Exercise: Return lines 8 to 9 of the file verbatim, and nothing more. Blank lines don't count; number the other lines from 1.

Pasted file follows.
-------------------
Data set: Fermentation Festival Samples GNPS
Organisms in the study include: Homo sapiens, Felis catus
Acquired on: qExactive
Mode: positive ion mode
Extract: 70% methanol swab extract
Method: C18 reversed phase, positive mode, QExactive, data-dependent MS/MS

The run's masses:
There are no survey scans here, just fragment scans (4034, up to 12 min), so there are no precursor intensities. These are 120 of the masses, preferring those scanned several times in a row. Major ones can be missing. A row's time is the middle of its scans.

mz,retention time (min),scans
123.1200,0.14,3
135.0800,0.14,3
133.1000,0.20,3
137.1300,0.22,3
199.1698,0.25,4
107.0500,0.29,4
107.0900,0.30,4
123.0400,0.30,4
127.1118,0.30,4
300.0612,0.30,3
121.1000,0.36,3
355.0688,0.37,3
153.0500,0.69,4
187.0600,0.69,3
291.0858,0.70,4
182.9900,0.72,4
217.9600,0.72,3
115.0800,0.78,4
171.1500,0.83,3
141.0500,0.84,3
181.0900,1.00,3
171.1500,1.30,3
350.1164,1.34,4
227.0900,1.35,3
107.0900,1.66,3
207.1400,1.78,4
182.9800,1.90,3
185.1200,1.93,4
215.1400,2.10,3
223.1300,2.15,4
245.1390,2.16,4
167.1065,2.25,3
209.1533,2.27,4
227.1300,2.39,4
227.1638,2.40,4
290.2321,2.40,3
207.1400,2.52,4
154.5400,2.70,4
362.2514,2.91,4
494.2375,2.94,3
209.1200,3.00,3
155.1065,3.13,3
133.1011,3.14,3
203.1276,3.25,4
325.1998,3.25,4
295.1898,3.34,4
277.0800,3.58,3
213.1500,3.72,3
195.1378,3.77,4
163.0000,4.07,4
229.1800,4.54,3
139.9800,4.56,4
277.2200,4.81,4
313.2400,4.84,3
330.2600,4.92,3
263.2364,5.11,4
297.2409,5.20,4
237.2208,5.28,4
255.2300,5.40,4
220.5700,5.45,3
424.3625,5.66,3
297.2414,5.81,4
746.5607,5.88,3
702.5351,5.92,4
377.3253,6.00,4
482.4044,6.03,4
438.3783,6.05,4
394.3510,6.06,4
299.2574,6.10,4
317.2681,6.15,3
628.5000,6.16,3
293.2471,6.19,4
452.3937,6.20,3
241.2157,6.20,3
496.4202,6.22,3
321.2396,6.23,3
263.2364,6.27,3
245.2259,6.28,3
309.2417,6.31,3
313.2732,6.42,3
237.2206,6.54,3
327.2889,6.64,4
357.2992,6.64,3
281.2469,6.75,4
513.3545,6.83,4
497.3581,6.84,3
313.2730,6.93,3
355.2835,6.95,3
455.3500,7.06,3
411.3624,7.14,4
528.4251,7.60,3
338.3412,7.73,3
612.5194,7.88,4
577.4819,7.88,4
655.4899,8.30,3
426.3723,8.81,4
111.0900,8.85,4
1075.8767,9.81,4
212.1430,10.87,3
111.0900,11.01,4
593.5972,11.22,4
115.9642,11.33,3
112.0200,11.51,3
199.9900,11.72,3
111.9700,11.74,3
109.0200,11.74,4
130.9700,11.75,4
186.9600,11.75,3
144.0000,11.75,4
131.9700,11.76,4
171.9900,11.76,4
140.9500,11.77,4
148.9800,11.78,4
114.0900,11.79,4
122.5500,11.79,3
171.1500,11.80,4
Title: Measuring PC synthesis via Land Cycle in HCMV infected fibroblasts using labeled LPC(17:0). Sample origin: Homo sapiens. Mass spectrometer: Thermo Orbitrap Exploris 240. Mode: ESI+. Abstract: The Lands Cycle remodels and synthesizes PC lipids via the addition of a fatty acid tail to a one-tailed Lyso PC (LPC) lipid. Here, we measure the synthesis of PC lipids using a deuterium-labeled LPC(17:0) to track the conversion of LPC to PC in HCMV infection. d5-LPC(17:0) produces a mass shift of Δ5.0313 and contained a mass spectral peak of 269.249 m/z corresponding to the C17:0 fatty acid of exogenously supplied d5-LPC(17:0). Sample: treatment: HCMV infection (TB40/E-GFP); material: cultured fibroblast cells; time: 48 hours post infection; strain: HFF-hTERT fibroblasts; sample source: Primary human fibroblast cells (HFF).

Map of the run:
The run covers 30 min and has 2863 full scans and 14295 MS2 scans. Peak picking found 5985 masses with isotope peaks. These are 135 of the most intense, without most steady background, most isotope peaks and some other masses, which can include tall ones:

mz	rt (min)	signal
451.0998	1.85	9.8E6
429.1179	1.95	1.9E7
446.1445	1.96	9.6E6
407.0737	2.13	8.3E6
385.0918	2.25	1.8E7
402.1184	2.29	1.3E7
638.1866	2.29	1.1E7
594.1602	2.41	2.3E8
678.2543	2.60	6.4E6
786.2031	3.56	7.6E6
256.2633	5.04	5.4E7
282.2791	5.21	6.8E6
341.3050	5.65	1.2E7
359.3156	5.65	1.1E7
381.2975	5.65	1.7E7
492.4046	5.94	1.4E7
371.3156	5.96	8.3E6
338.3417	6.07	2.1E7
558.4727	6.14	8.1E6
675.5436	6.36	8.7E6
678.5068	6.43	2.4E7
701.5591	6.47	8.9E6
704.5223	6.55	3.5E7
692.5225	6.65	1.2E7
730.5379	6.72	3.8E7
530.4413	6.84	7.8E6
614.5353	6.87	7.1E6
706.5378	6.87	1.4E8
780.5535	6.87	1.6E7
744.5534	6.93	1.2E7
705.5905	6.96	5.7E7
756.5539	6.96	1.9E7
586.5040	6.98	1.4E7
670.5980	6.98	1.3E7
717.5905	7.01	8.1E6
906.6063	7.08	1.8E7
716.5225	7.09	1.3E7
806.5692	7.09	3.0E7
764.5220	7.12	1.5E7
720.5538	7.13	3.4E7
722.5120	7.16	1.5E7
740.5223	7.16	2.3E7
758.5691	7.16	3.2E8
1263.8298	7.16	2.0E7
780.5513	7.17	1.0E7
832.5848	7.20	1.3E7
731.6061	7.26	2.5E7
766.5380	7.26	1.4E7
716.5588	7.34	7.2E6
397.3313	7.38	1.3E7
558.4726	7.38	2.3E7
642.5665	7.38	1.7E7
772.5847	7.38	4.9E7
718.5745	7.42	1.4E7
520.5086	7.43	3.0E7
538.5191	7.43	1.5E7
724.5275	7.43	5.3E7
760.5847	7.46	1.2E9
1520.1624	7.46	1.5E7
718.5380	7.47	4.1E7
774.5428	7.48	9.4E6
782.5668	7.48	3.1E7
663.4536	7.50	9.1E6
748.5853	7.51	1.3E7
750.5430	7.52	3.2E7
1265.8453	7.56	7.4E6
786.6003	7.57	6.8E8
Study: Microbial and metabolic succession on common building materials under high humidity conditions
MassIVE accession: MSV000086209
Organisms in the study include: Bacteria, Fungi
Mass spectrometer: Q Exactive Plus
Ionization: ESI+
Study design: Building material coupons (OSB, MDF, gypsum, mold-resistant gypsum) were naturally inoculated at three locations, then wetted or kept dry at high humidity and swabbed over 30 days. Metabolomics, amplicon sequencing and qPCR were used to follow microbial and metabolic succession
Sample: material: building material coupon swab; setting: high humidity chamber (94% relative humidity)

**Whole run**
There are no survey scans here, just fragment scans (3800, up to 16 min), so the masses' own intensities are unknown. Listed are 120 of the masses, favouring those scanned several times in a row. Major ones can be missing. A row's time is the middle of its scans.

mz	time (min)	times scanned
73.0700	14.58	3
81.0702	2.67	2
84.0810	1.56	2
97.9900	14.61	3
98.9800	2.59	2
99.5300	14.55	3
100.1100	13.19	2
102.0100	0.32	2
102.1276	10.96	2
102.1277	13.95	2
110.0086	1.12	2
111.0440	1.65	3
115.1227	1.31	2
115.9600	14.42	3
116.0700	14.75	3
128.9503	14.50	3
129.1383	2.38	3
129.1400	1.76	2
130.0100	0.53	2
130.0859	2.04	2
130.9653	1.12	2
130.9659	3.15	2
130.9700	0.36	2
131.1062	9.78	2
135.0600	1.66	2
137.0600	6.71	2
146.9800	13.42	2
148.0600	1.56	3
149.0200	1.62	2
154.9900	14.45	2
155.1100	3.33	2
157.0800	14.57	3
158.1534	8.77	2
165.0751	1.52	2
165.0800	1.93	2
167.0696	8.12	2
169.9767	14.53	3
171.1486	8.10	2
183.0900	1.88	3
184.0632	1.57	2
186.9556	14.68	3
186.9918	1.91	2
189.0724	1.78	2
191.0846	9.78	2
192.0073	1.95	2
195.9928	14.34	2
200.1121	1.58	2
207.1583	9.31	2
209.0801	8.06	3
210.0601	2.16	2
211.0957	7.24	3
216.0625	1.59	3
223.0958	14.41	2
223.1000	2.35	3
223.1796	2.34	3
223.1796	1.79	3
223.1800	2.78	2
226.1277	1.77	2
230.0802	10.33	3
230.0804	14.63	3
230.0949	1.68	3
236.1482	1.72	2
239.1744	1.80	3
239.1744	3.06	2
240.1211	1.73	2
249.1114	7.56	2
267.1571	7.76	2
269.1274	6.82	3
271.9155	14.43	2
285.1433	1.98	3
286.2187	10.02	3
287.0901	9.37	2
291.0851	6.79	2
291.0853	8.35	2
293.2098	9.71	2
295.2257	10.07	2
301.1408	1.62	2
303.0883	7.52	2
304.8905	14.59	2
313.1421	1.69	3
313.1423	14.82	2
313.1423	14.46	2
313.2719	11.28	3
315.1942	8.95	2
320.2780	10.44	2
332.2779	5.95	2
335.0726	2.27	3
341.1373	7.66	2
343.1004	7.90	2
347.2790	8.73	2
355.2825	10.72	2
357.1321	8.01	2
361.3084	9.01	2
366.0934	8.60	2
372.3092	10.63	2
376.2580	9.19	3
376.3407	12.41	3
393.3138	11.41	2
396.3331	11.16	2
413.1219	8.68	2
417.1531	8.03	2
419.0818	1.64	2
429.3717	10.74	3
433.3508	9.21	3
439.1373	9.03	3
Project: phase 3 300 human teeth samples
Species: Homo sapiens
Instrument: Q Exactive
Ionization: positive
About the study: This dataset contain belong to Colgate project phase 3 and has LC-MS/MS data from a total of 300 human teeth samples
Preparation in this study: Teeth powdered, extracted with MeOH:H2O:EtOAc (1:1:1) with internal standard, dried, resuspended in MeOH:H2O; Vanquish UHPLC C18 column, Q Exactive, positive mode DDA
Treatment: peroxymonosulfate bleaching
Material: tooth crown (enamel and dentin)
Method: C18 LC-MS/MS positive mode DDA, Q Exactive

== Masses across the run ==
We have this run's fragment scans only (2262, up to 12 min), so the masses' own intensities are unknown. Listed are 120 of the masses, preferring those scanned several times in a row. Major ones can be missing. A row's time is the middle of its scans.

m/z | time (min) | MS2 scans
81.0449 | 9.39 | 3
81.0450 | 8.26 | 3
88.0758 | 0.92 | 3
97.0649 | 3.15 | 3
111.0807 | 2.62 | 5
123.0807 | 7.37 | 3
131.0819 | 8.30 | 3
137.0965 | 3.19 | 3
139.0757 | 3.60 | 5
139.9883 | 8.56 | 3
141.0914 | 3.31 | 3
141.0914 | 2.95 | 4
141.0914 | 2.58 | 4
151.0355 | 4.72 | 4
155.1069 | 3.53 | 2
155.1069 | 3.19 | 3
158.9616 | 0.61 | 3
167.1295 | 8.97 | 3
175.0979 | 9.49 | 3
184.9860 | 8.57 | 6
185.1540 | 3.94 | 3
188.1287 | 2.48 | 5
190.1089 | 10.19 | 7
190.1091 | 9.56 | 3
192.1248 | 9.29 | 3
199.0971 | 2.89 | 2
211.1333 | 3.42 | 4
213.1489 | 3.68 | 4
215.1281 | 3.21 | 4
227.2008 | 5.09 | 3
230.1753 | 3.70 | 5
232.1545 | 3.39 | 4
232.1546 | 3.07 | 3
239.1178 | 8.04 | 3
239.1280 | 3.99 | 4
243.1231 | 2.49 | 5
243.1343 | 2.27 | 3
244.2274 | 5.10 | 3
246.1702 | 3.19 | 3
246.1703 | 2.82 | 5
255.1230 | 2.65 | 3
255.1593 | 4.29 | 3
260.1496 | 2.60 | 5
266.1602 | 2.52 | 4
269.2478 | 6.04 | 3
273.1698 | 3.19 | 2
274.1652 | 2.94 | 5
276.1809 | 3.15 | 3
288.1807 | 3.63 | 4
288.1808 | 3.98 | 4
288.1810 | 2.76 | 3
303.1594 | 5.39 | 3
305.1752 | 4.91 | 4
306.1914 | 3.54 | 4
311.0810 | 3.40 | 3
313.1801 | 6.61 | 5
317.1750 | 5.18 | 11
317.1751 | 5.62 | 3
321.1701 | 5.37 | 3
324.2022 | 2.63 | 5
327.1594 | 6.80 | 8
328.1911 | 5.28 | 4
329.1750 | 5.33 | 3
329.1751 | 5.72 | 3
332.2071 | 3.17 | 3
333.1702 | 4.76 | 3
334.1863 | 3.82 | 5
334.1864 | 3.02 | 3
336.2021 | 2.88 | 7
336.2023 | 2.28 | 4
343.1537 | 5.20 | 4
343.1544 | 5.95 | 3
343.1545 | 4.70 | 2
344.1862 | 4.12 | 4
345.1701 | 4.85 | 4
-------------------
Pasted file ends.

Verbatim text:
There are no survey scans here, just fragment scans (4034, up to 12 min), so there are no precursor intensities. These are 120 of the masses, preferring those scanned several times in a row. Major ones can be missing. A row's time is the middle of its scans.

mz,retention time (min),scans